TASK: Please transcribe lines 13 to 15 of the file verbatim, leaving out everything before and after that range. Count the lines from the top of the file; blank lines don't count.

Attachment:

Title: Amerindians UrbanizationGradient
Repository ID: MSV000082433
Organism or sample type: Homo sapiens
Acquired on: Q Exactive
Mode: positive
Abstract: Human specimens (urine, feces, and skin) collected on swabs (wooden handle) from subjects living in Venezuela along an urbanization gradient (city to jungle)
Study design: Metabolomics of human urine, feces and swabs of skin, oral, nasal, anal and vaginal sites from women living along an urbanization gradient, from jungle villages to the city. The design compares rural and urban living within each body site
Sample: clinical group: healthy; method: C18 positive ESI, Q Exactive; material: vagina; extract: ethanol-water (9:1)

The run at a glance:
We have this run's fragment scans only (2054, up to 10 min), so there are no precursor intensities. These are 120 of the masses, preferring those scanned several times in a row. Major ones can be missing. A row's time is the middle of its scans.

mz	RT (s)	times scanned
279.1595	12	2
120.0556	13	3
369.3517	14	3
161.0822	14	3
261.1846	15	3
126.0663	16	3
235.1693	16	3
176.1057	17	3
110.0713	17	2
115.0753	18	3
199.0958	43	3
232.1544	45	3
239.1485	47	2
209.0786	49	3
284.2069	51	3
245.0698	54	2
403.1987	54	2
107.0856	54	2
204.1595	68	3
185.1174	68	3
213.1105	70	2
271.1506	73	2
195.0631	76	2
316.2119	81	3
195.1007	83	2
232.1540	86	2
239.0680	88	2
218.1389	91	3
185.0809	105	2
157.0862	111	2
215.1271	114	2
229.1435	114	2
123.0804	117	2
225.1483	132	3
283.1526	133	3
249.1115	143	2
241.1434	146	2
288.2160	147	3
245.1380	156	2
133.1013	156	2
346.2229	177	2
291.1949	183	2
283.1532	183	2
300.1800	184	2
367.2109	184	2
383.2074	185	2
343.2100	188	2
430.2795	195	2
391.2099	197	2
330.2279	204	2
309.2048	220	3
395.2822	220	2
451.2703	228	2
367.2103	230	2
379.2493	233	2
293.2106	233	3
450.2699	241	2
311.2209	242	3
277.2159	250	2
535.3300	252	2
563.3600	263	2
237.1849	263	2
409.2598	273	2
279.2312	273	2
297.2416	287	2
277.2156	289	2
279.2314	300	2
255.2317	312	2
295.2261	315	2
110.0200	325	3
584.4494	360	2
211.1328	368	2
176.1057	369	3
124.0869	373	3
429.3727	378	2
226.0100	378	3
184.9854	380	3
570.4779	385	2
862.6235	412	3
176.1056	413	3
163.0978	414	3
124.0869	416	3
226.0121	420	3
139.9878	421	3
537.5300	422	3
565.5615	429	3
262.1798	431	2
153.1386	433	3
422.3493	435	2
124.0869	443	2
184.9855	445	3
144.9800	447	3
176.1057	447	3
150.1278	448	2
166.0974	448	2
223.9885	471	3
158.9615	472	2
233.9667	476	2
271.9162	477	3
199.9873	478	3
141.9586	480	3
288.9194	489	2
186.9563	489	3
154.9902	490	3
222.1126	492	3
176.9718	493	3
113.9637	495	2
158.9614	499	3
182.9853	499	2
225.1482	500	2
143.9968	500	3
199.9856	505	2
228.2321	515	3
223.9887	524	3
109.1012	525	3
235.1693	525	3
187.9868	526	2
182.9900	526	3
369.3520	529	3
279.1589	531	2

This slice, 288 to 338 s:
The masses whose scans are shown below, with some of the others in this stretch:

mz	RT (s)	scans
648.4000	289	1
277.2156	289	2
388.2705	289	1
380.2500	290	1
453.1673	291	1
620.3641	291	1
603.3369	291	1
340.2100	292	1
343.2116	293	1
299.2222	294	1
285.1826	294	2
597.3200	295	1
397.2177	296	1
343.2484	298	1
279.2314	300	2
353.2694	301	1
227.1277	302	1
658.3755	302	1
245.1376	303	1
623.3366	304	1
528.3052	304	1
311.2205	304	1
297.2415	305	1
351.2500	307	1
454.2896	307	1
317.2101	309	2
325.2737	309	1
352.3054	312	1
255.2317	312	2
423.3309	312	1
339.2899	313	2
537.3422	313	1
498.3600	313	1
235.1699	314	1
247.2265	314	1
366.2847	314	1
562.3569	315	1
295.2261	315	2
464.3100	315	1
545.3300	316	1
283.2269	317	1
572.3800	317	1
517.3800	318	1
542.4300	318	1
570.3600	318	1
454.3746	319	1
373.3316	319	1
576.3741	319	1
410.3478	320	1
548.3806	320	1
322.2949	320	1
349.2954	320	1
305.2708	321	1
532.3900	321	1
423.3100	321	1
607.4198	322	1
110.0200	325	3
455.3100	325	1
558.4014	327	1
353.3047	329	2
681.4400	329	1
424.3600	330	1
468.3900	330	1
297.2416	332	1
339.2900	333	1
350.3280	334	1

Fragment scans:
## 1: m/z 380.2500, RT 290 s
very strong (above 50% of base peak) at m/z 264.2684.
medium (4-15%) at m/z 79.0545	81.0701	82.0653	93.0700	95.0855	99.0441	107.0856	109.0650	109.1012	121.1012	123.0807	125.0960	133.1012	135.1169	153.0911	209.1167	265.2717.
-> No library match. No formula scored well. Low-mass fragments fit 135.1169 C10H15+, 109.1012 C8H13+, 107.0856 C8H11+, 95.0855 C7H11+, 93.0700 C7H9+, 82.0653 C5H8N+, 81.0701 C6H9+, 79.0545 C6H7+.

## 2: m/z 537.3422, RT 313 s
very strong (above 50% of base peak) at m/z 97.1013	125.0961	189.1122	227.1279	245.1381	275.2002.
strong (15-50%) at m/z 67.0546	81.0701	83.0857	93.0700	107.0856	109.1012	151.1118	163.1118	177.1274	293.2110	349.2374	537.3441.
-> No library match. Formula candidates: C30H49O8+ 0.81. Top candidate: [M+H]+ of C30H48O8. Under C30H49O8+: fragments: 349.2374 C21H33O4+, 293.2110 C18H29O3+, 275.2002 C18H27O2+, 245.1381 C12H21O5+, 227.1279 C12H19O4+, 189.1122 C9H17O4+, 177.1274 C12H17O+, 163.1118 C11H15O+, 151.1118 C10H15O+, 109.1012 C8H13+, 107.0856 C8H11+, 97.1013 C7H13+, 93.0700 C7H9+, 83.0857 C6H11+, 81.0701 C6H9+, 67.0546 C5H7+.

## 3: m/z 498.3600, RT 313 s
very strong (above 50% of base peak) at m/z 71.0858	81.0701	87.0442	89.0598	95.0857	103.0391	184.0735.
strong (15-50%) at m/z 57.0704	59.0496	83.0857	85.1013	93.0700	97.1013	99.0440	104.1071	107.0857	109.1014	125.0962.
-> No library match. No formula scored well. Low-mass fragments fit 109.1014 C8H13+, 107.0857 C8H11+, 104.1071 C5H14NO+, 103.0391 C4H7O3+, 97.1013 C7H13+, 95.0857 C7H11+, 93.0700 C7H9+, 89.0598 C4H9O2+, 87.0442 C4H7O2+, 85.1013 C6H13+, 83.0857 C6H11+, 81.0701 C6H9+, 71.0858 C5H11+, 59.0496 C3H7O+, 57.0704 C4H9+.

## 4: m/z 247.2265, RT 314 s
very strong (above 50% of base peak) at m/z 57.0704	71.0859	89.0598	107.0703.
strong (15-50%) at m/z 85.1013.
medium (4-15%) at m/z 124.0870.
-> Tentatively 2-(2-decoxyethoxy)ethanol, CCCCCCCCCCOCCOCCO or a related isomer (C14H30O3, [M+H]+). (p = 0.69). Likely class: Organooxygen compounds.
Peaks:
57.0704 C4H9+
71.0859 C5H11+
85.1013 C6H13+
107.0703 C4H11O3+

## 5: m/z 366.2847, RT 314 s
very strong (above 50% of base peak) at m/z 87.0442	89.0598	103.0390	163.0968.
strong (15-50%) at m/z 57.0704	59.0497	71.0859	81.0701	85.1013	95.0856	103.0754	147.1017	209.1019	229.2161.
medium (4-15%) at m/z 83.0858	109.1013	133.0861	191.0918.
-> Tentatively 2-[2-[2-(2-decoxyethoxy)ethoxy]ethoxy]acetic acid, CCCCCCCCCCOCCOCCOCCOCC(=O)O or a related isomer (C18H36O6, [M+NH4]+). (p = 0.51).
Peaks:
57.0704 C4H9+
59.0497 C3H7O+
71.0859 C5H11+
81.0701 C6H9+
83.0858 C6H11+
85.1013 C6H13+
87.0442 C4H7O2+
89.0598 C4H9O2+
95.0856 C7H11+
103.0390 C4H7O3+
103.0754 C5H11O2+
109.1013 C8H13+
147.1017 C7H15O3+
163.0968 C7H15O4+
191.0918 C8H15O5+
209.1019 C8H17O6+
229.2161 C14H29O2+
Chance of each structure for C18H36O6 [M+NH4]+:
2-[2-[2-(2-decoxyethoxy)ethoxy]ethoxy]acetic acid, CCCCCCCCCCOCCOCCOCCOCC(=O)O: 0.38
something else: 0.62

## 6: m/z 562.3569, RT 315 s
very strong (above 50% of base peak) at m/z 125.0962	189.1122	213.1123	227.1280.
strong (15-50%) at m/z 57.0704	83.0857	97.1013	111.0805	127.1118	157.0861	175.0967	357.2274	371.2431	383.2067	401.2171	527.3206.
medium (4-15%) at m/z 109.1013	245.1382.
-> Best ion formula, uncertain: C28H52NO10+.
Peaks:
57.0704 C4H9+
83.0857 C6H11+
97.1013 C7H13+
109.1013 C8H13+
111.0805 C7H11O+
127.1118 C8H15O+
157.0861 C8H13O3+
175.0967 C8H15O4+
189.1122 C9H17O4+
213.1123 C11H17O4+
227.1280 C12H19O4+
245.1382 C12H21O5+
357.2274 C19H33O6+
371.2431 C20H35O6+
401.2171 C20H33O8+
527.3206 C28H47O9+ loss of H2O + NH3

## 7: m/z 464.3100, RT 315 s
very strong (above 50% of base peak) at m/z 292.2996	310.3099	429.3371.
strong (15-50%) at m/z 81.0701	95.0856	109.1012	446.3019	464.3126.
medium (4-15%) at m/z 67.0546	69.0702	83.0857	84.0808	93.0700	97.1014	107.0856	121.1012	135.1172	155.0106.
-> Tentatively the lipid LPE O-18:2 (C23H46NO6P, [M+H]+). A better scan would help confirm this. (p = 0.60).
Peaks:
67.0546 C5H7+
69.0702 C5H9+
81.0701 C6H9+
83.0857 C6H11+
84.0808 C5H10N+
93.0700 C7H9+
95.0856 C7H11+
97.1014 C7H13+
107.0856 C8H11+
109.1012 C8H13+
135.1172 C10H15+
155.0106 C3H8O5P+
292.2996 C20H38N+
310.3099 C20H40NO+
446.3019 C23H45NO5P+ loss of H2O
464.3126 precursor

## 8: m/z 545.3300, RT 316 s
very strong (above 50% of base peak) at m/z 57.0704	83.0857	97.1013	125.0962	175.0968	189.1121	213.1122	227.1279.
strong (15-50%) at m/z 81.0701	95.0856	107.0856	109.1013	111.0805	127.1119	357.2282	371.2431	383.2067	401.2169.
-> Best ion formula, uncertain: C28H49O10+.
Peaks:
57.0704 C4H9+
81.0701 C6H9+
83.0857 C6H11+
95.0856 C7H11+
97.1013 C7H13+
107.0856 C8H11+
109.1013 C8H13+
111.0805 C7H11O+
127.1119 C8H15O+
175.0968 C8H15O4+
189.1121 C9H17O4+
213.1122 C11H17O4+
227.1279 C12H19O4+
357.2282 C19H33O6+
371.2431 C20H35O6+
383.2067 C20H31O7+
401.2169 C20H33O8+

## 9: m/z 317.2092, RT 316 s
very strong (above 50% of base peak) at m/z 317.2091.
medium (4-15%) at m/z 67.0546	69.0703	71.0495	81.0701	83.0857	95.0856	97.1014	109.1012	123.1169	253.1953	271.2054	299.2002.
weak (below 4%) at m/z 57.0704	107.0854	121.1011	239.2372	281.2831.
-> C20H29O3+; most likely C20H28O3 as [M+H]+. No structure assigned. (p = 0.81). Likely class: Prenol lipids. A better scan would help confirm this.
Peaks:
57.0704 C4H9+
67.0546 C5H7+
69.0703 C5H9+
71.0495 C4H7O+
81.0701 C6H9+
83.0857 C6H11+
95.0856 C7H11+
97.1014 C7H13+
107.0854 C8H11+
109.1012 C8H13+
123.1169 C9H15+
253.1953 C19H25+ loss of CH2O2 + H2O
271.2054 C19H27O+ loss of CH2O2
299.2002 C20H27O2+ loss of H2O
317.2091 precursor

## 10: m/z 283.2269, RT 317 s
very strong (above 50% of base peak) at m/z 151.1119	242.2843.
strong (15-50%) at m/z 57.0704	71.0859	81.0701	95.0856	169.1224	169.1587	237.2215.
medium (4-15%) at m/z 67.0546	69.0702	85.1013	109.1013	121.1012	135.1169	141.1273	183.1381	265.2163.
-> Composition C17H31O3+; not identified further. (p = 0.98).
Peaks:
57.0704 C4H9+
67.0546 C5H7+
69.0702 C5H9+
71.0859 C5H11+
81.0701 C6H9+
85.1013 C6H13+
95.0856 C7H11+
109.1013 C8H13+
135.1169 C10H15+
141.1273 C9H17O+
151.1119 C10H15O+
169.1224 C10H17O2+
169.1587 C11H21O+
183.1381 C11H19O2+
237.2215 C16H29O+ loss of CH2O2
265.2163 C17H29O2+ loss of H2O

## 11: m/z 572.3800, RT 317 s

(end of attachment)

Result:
120.0556	13	3
369.3517	14	3
161.0822	14	3